1. Yes, audience is important. Thanks for pointing that out and for taking time to read. Good luck with your writing!

  3. I have all* of these, I win! What do I win? Ooh, fruit basket! Where can I pick up my fruit basket? What, you’re kidding about the fruit basket?

    *Note – I don’t have an appearance schedule, but I’m guessing that’s okay since I don’t have any books published. That would be weird if I did.

    1. If I’d known how popular this post would become, I might have run a contest. I’ve done contests. This post went viral along with every post since. It’s been amazing. Glad my tips are so useful.

  4. My blog is my website. Is that going to work long-term or will I need to have both eventually? I’m planning to get a domain with my name, but it’s going to have to be a derivative because the one with just my name is already taken. Enjoyed your post!

    1. Madison, thanks for the note and for taking time to read. http://www.bryanthomasschmidt.net (i.e. this site) is a WordPress blog. I just used a bit of template adjusting to make it more than that by adding some pages. So yes, a blog can work if you set it up right. I think the trick is to have the pages accessible from everywhere so readers can find your bio, biblio, etc. easily from anywhere in your site without having to do a lot of searching, but that’s just good planning for any website, honestly. As far as the naming, get as close as you can. Some writers use famous characters or book titles, too, but obviously for those of us just starting out that can be a bit riskier. Also if you plan to write in other genres or worlds, you can think about multiple websites. I myself like the one stop shop but like anything, I learn as I go. Good luck! I’ll look at your site and let you know what I think if you’d like. Bryan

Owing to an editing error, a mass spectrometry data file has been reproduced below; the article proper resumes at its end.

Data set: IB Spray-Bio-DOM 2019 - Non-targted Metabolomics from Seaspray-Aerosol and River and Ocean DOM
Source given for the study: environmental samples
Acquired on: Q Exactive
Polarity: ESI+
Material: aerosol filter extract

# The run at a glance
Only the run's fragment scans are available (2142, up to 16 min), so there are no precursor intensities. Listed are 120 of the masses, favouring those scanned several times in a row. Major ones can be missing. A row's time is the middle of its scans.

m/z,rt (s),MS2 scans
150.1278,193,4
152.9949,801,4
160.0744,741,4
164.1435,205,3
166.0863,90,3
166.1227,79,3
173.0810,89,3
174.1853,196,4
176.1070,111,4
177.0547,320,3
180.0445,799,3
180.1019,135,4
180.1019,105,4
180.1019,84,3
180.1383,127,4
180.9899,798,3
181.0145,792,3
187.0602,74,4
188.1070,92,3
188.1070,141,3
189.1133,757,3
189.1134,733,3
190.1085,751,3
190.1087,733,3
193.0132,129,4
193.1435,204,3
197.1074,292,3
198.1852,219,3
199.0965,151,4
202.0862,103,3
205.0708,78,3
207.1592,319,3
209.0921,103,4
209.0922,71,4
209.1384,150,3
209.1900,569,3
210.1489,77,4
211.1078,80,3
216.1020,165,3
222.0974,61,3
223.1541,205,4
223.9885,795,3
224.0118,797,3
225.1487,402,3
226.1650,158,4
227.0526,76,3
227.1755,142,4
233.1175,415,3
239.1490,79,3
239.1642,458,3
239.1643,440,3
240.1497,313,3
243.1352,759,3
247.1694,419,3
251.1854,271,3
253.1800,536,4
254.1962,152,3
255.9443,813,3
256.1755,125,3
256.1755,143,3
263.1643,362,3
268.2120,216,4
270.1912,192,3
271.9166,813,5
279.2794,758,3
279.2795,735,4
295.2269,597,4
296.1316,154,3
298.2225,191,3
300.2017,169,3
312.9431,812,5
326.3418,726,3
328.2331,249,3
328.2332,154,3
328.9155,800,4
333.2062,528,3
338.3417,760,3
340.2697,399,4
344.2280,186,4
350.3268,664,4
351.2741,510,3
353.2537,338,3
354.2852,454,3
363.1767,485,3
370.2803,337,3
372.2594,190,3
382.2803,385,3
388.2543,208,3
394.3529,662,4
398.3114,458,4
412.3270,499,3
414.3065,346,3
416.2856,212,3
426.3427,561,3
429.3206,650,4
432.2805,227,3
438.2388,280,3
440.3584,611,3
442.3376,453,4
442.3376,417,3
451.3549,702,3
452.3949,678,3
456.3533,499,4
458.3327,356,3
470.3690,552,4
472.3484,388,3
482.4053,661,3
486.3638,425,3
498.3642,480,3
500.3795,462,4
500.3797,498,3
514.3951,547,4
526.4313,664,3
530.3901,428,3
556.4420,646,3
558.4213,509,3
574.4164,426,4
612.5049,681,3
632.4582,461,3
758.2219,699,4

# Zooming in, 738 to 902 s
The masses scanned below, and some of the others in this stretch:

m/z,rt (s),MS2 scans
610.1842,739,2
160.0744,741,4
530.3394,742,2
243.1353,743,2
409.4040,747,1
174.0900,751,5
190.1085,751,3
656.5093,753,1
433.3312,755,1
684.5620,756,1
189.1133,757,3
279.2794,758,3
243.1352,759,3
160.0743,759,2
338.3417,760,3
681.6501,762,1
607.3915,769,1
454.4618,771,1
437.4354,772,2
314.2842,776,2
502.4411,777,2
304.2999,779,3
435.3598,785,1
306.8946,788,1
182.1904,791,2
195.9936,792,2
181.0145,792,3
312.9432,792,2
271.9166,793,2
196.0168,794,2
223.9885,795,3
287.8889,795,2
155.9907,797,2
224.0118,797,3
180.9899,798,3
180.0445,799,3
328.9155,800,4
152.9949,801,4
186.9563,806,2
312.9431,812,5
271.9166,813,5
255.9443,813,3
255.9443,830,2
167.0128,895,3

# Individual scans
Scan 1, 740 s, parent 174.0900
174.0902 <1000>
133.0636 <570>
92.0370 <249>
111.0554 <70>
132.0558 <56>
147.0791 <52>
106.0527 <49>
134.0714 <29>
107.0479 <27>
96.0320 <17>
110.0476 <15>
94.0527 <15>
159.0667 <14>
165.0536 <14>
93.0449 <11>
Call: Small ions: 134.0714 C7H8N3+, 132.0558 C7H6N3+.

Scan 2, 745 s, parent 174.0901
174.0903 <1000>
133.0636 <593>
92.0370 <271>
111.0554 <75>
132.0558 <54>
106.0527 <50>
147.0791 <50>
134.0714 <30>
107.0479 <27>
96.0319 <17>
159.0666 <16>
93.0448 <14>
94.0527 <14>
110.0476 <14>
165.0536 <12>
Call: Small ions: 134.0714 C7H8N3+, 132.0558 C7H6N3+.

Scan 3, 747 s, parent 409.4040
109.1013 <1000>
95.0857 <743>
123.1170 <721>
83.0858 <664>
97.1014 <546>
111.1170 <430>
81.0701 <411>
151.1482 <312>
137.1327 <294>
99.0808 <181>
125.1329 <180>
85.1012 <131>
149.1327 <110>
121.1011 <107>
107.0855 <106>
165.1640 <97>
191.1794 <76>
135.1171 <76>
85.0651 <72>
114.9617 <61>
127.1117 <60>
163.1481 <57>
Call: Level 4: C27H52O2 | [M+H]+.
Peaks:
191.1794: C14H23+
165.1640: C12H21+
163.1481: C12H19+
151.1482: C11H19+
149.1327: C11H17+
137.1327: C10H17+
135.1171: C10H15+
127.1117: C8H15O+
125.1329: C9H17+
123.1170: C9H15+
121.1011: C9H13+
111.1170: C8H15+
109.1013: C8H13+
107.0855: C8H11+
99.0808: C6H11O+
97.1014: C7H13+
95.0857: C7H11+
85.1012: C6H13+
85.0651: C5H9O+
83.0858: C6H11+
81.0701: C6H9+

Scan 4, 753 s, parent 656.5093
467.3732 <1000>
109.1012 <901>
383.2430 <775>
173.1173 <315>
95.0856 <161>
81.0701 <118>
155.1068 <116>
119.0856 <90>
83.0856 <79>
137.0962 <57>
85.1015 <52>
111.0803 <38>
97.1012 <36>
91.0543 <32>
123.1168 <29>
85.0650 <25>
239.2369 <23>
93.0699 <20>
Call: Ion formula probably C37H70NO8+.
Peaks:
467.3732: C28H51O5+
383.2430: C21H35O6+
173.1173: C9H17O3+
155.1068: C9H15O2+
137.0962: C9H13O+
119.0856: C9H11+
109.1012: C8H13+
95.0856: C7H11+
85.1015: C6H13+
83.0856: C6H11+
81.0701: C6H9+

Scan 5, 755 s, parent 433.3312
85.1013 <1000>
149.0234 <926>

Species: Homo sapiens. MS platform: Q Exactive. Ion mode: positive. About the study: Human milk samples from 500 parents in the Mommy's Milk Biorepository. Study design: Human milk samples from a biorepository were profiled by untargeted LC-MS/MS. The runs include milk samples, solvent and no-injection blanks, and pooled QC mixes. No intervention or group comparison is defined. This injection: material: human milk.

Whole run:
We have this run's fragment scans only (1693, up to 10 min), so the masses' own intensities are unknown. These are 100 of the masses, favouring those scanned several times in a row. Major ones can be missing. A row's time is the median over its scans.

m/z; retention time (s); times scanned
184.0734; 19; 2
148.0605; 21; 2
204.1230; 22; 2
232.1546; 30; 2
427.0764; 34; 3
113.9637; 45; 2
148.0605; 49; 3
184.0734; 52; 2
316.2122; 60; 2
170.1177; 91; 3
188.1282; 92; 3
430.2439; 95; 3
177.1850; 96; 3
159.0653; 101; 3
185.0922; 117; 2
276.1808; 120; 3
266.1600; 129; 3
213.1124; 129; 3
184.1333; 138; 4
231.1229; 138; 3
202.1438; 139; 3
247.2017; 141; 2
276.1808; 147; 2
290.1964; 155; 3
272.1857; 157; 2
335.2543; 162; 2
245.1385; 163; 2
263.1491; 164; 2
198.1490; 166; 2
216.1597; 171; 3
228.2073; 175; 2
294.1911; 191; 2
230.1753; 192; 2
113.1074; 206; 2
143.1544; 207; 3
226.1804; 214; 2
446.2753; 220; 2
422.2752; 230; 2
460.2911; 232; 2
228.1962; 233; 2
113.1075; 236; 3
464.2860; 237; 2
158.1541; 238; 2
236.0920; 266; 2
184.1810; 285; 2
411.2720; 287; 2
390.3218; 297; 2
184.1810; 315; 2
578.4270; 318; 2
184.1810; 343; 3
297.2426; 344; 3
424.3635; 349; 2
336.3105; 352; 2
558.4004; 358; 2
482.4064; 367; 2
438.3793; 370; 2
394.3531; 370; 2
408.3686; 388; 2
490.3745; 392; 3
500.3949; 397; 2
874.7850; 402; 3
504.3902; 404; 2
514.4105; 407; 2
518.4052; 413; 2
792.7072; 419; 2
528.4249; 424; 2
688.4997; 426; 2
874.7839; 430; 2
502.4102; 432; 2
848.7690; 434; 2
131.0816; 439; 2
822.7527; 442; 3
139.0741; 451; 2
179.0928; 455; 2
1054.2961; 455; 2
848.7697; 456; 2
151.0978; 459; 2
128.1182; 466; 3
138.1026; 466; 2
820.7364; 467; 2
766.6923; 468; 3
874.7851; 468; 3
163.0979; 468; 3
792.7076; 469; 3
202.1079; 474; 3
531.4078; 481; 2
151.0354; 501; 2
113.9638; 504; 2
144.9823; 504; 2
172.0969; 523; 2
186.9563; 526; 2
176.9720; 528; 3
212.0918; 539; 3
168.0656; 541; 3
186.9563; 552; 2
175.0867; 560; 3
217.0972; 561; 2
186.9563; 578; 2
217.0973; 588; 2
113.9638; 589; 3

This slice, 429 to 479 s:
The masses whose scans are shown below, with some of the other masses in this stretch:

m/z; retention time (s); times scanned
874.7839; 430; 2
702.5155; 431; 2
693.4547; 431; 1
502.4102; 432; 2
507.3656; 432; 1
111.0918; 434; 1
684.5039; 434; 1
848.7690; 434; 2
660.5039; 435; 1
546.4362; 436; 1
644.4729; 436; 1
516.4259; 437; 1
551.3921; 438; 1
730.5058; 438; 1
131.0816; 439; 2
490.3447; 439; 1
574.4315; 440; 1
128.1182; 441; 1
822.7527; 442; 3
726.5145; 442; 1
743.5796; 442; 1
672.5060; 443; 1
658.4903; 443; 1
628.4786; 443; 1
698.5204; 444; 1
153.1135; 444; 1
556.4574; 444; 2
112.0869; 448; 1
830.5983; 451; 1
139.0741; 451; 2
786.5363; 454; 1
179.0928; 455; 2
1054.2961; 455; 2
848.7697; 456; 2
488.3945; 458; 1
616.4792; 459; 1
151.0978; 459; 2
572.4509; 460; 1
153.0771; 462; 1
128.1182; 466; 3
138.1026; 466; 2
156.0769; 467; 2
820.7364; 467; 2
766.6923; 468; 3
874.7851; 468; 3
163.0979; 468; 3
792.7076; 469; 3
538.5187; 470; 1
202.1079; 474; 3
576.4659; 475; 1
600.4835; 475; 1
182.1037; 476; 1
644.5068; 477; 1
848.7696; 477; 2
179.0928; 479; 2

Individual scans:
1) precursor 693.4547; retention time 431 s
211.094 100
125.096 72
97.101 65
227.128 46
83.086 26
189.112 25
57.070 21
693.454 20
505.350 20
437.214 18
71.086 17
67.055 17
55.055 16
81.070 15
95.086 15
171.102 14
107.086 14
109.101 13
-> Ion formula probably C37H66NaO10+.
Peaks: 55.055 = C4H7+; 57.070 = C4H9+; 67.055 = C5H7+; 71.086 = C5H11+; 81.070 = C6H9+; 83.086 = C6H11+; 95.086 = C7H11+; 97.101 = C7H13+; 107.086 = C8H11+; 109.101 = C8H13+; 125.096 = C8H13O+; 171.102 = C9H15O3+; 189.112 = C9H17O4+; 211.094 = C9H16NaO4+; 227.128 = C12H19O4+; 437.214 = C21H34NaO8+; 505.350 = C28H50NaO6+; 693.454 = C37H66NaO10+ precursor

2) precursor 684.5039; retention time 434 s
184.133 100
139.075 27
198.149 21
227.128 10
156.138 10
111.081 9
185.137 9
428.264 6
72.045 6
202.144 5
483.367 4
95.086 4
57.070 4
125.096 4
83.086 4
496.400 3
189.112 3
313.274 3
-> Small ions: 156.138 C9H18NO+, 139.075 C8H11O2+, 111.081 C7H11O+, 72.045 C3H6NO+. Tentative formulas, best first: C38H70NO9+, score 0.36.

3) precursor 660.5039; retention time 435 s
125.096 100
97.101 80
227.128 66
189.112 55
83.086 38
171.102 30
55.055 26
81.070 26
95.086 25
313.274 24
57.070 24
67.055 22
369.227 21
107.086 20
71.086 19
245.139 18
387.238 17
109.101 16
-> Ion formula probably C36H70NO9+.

1. How cool to find this post after a full year has passed!

        Since my first comment, I have secured my domain name and made my blog and website there. The only thing left to do according to your list is add my other means of contact (social media links) to my “Contact Me” page.

        This was a great post during both readings (surprised myself when I’d seen that it was last year’s and I’d already commented on it, haha), Thomas!

        1. Yeah, it’s one of my most popular posts ever, so I’m retweeting it from time to time along with some others. Especially since my blog traffic is down to a third of normal this month. My latest posts just aren’t hitting the mark, I guess. Want people to remember I still have valuable stuff to contribute.

          1. My blog has lost visitors since I’ve moved away from posting things of interest to writers and more of interest (at least to me) of my would-be readers. Sort of like starting over at square one. But I’ve found that replaying old posts is working well for me, too. That’s what I’ve been doing while I’m on my blogging/writing hiatus. I’m reconsidering my blog’s content and will resume working on it after WorldCon with a fresh approach.

          2. Yes! I’m sure you’ll be on some of the panels I intend to attend, but I haven’t seen the schedule yet. Will look today. I want to meet Mike Resnick, too.

  5. I wanted to add my applause to all the comments over the year for a great post. I am about to move to wordpress and wondered how you tweaked this page. I’m quite impressed with all of your knowledge, writing, and your willingness to share in the midst of what must be a busy schedule. You now have another subscriber. Cheers!

    1. Lee, email me at bryan at bryan…net (this site with no www) and ask away. Happy to help. I will tell you I had a WordPress coder help me. I also make heavy use of the scheduling features in WP. Since moving here, the profile of the blog has grown and google searches turn up more visits than ever plus I write and schedule posts in advance as much as I can. I already have some for September waiting and ready to go. Working on the rest for this month. Anyway, thanks for your kind words and stopping in! Best of luck with your WP move!